Achieving 100 percent paid-on-time performance remains elusive for most procurement functions even today. Despite significant investments in technology adoption and process digitization, companies find that manual, non-value adding processes persist due to exceptions, country-specific processes or errors. Collectively, these small constraints impede the transformed Procure-to-Pay (P2P) process from realizing the targeted benefits or improvements.
There are a few common loopholes that companies face when transforming their P2P function. While a few of these issues relate to onboarding people (employees and suppliers), some are process related, while others are related to decisions made during the transition to new technologies and solutions. In this context, there are certain best practices for the people, process and technology levers that companies can adopt in a digital P2P function.
Complete digitization of transactions and data should be a high priority goal in the transformation process. Employees should be oriented to the digitized P2P process, their responsibilities as well as the impact of their actions. For example, they should be trained on how to buy specific goods and services, the disadvantages of paper-based transactions, the impact of payment-term regulations on sourcing and supplier management processes, and establishing governance for continuous change management.
Onboarding suppliers to the digital platform is another critical aspect of the transformation. Ensuring correct and updated supplier information on the platform, training them in digital invoicing and the use of the self-service portal are important elements. Deploying a global process ownership model across functions with P2P as an independent function will ensure governance of policies and processes.
Finally, ongoing governance to identify problems, including goods and services received late, invoices sent to the wrong location, and late receipting or approval, is important. Consequences should be defined for failure to comply with contract terms to motivate behavioral change.
The objective from a process point of view should be to enable lean processes with minimized non-value adding activities. These include: duplicate or manual effort, effort related to paper-based or physical information, long waiting periods between approvals, high ratio of work-in-progress or incomplete transactions, and errors.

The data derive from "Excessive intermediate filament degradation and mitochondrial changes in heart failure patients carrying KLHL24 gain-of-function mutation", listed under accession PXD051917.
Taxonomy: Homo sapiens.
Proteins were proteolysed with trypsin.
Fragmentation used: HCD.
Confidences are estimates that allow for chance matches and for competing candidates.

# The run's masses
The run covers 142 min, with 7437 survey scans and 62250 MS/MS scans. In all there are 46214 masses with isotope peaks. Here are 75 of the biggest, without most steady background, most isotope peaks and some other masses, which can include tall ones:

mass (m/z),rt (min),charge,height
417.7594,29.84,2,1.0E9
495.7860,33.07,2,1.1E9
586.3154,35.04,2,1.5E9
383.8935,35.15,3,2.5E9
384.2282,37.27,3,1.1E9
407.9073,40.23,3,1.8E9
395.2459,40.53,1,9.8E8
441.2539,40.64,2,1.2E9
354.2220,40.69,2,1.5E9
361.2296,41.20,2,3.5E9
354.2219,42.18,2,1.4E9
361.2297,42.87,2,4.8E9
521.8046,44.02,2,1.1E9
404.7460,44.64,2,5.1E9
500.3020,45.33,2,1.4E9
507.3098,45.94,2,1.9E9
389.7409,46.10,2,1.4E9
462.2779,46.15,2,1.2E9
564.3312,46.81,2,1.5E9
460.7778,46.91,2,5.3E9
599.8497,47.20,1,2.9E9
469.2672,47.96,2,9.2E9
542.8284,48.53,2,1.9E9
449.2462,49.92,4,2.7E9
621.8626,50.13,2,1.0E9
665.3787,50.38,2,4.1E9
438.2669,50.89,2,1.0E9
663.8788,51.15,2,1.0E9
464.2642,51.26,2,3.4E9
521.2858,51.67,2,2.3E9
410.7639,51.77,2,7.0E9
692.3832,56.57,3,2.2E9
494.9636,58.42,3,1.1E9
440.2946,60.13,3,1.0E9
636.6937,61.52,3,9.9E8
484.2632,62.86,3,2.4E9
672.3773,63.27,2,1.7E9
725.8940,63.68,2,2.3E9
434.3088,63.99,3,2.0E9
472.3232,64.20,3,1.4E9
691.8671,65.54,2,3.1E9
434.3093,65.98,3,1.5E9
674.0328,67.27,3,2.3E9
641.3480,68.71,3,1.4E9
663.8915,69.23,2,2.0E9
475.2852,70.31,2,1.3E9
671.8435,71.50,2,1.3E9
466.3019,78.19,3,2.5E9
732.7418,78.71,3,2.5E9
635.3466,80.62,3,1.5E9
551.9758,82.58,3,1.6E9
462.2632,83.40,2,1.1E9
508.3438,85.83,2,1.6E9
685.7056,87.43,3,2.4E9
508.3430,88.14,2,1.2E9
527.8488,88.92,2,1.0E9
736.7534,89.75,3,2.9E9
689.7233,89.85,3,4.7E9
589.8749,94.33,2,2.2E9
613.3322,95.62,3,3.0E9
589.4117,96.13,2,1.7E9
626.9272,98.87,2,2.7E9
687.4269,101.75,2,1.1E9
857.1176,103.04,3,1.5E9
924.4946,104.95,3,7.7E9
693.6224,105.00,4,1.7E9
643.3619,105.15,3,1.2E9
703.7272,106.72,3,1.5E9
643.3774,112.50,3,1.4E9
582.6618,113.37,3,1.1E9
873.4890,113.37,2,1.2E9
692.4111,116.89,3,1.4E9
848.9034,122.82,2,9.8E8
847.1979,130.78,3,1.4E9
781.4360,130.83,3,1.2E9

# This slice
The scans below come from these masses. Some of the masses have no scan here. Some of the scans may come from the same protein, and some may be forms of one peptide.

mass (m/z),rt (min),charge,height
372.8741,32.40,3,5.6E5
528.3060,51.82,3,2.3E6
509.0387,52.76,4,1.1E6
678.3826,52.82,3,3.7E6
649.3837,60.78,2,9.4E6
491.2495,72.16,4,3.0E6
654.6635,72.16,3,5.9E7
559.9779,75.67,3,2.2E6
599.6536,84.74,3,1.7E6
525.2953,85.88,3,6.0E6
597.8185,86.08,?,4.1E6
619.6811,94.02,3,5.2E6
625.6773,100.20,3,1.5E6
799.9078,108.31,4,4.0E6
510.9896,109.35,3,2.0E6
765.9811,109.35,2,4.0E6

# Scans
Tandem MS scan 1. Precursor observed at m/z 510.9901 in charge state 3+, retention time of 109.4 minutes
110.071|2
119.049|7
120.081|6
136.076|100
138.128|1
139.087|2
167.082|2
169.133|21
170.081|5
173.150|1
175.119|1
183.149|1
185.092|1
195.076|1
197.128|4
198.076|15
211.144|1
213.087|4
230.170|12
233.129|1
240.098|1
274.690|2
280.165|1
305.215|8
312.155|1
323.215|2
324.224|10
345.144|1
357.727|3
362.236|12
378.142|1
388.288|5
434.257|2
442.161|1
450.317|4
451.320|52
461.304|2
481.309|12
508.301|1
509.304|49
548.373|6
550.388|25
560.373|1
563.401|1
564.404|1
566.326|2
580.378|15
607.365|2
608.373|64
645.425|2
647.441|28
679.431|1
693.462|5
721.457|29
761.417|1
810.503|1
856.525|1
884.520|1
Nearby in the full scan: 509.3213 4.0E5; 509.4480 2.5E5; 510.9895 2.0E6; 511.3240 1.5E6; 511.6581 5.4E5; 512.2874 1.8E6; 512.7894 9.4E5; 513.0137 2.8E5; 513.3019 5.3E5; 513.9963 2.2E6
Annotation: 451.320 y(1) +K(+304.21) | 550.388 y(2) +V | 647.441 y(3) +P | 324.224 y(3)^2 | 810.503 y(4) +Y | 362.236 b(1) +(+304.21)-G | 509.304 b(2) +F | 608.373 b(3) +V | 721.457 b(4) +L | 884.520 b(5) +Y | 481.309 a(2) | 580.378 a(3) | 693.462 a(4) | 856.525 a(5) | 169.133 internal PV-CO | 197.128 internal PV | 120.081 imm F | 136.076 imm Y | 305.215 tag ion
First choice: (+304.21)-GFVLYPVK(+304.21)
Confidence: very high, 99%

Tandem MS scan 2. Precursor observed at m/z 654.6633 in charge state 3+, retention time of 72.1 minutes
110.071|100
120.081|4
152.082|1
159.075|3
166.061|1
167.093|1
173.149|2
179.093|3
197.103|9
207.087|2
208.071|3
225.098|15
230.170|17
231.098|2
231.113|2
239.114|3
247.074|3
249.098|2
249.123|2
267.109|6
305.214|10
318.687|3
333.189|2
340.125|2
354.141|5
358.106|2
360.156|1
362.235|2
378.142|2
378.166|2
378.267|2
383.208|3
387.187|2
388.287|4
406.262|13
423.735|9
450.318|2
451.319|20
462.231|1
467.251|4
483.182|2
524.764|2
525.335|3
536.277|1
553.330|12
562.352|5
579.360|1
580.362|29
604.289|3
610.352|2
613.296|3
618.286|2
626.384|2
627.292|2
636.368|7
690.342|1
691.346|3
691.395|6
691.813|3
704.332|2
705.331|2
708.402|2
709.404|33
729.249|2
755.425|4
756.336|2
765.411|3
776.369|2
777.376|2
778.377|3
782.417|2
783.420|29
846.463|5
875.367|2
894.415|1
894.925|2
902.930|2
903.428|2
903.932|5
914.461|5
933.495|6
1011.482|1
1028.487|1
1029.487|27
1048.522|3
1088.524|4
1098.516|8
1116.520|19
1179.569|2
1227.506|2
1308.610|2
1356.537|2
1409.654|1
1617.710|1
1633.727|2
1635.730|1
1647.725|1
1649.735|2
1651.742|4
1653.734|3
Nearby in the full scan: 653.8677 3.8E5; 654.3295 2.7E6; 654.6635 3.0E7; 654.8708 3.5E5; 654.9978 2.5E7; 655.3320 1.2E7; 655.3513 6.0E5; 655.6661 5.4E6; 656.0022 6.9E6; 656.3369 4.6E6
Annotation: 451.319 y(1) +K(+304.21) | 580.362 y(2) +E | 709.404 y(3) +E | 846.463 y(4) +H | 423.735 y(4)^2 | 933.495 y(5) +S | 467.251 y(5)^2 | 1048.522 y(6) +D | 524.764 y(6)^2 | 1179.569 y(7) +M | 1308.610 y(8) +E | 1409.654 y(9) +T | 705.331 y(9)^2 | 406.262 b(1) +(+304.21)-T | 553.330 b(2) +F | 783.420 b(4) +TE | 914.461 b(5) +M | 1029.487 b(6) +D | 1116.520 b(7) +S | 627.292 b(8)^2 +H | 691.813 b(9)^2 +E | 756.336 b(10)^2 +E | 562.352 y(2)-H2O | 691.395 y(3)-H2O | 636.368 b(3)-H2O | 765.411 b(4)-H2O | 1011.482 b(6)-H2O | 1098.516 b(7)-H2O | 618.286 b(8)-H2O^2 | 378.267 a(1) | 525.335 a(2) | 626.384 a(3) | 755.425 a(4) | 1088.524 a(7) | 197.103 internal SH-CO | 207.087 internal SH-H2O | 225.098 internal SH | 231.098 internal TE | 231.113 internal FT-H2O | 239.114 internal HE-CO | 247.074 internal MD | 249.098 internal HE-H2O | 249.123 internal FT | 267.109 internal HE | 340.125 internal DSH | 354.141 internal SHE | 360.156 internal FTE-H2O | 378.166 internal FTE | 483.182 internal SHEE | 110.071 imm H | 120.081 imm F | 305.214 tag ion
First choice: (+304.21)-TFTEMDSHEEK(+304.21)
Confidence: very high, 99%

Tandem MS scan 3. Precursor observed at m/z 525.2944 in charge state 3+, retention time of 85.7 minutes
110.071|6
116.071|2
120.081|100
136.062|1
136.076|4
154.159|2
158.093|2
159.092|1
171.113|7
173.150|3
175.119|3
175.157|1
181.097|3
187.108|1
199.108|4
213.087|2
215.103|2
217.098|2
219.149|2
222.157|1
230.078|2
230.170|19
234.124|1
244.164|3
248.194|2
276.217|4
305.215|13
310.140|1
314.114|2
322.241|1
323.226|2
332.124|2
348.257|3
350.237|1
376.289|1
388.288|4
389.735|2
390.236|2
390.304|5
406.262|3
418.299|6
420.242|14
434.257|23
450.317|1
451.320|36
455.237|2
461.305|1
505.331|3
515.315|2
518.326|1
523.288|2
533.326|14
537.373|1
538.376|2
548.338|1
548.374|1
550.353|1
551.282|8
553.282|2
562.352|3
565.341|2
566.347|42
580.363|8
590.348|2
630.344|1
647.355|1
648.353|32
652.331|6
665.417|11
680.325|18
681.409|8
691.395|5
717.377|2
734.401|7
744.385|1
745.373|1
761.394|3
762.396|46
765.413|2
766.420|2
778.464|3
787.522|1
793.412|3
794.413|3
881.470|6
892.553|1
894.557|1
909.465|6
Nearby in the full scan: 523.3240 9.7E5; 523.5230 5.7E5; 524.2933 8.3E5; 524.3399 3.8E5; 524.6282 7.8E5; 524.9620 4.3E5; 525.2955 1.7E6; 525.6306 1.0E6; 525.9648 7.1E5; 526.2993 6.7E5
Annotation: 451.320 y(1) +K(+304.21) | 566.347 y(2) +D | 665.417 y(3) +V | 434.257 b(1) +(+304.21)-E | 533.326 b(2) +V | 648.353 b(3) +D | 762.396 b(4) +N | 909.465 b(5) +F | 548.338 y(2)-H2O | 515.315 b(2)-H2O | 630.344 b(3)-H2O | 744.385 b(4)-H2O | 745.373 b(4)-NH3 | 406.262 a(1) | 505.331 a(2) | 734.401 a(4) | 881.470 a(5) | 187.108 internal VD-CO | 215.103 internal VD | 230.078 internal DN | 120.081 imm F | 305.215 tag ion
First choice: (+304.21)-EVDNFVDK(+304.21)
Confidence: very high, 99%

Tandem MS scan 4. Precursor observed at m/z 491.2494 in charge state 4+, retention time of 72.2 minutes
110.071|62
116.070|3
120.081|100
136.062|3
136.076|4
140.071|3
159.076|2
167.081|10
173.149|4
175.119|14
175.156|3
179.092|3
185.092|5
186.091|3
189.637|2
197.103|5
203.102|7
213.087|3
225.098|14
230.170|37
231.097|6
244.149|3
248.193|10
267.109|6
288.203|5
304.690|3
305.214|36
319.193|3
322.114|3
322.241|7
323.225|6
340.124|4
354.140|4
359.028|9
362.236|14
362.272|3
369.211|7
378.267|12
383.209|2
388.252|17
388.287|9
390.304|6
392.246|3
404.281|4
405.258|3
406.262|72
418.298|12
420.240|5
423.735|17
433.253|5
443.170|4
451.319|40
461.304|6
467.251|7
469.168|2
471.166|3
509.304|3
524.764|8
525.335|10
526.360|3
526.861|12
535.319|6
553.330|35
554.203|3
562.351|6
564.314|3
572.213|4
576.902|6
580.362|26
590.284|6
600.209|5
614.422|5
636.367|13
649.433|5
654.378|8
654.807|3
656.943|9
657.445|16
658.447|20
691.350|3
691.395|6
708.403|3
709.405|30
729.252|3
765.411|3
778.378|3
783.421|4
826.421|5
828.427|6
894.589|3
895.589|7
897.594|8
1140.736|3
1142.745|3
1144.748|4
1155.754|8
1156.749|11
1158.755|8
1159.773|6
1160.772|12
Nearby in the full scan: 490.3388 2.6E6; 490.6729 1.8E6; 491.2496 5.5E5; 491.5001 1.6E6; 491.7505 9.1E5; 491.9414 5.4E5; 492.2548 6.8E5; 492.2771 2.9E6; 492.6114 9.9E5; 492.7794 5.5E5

Some best practices from a process point of view are:
P2P functions can leverage various levels of technology benefits based on the maturity of their processes and users’ adoption of digital solutions.
Benefits can be realized in the early stages by ensuring the digitization of information flowing through the process. For example, the supplier onboarding process should include capturing or digitizing the vetted contractual terms or agreement. This helps monitor vendor key performance indicators as well as control non-standard payment terms.
Digitization can also help in effective end-to-end reporting to drive governance, eliminate manual efforts and curb leakages. Automation and advanced analytics can be deployed once most procurement transactions are digitized and streamlined. Advanced analytics can help procurement managers predict demand with greater accuracy, negotiate better contract rates through tail spend management.
With most organizations striving to achieve even a 70-80 percent on-time payment rate today, it is a clear call for them to identify and address the persistent process and technology gaps that are holding the function back. Businesses should first baseline their P2P maturity level before they can benefit from the next wave of technological innovations such as blockchain and artificial intelligence.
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Finance and Accounting
18 August 2023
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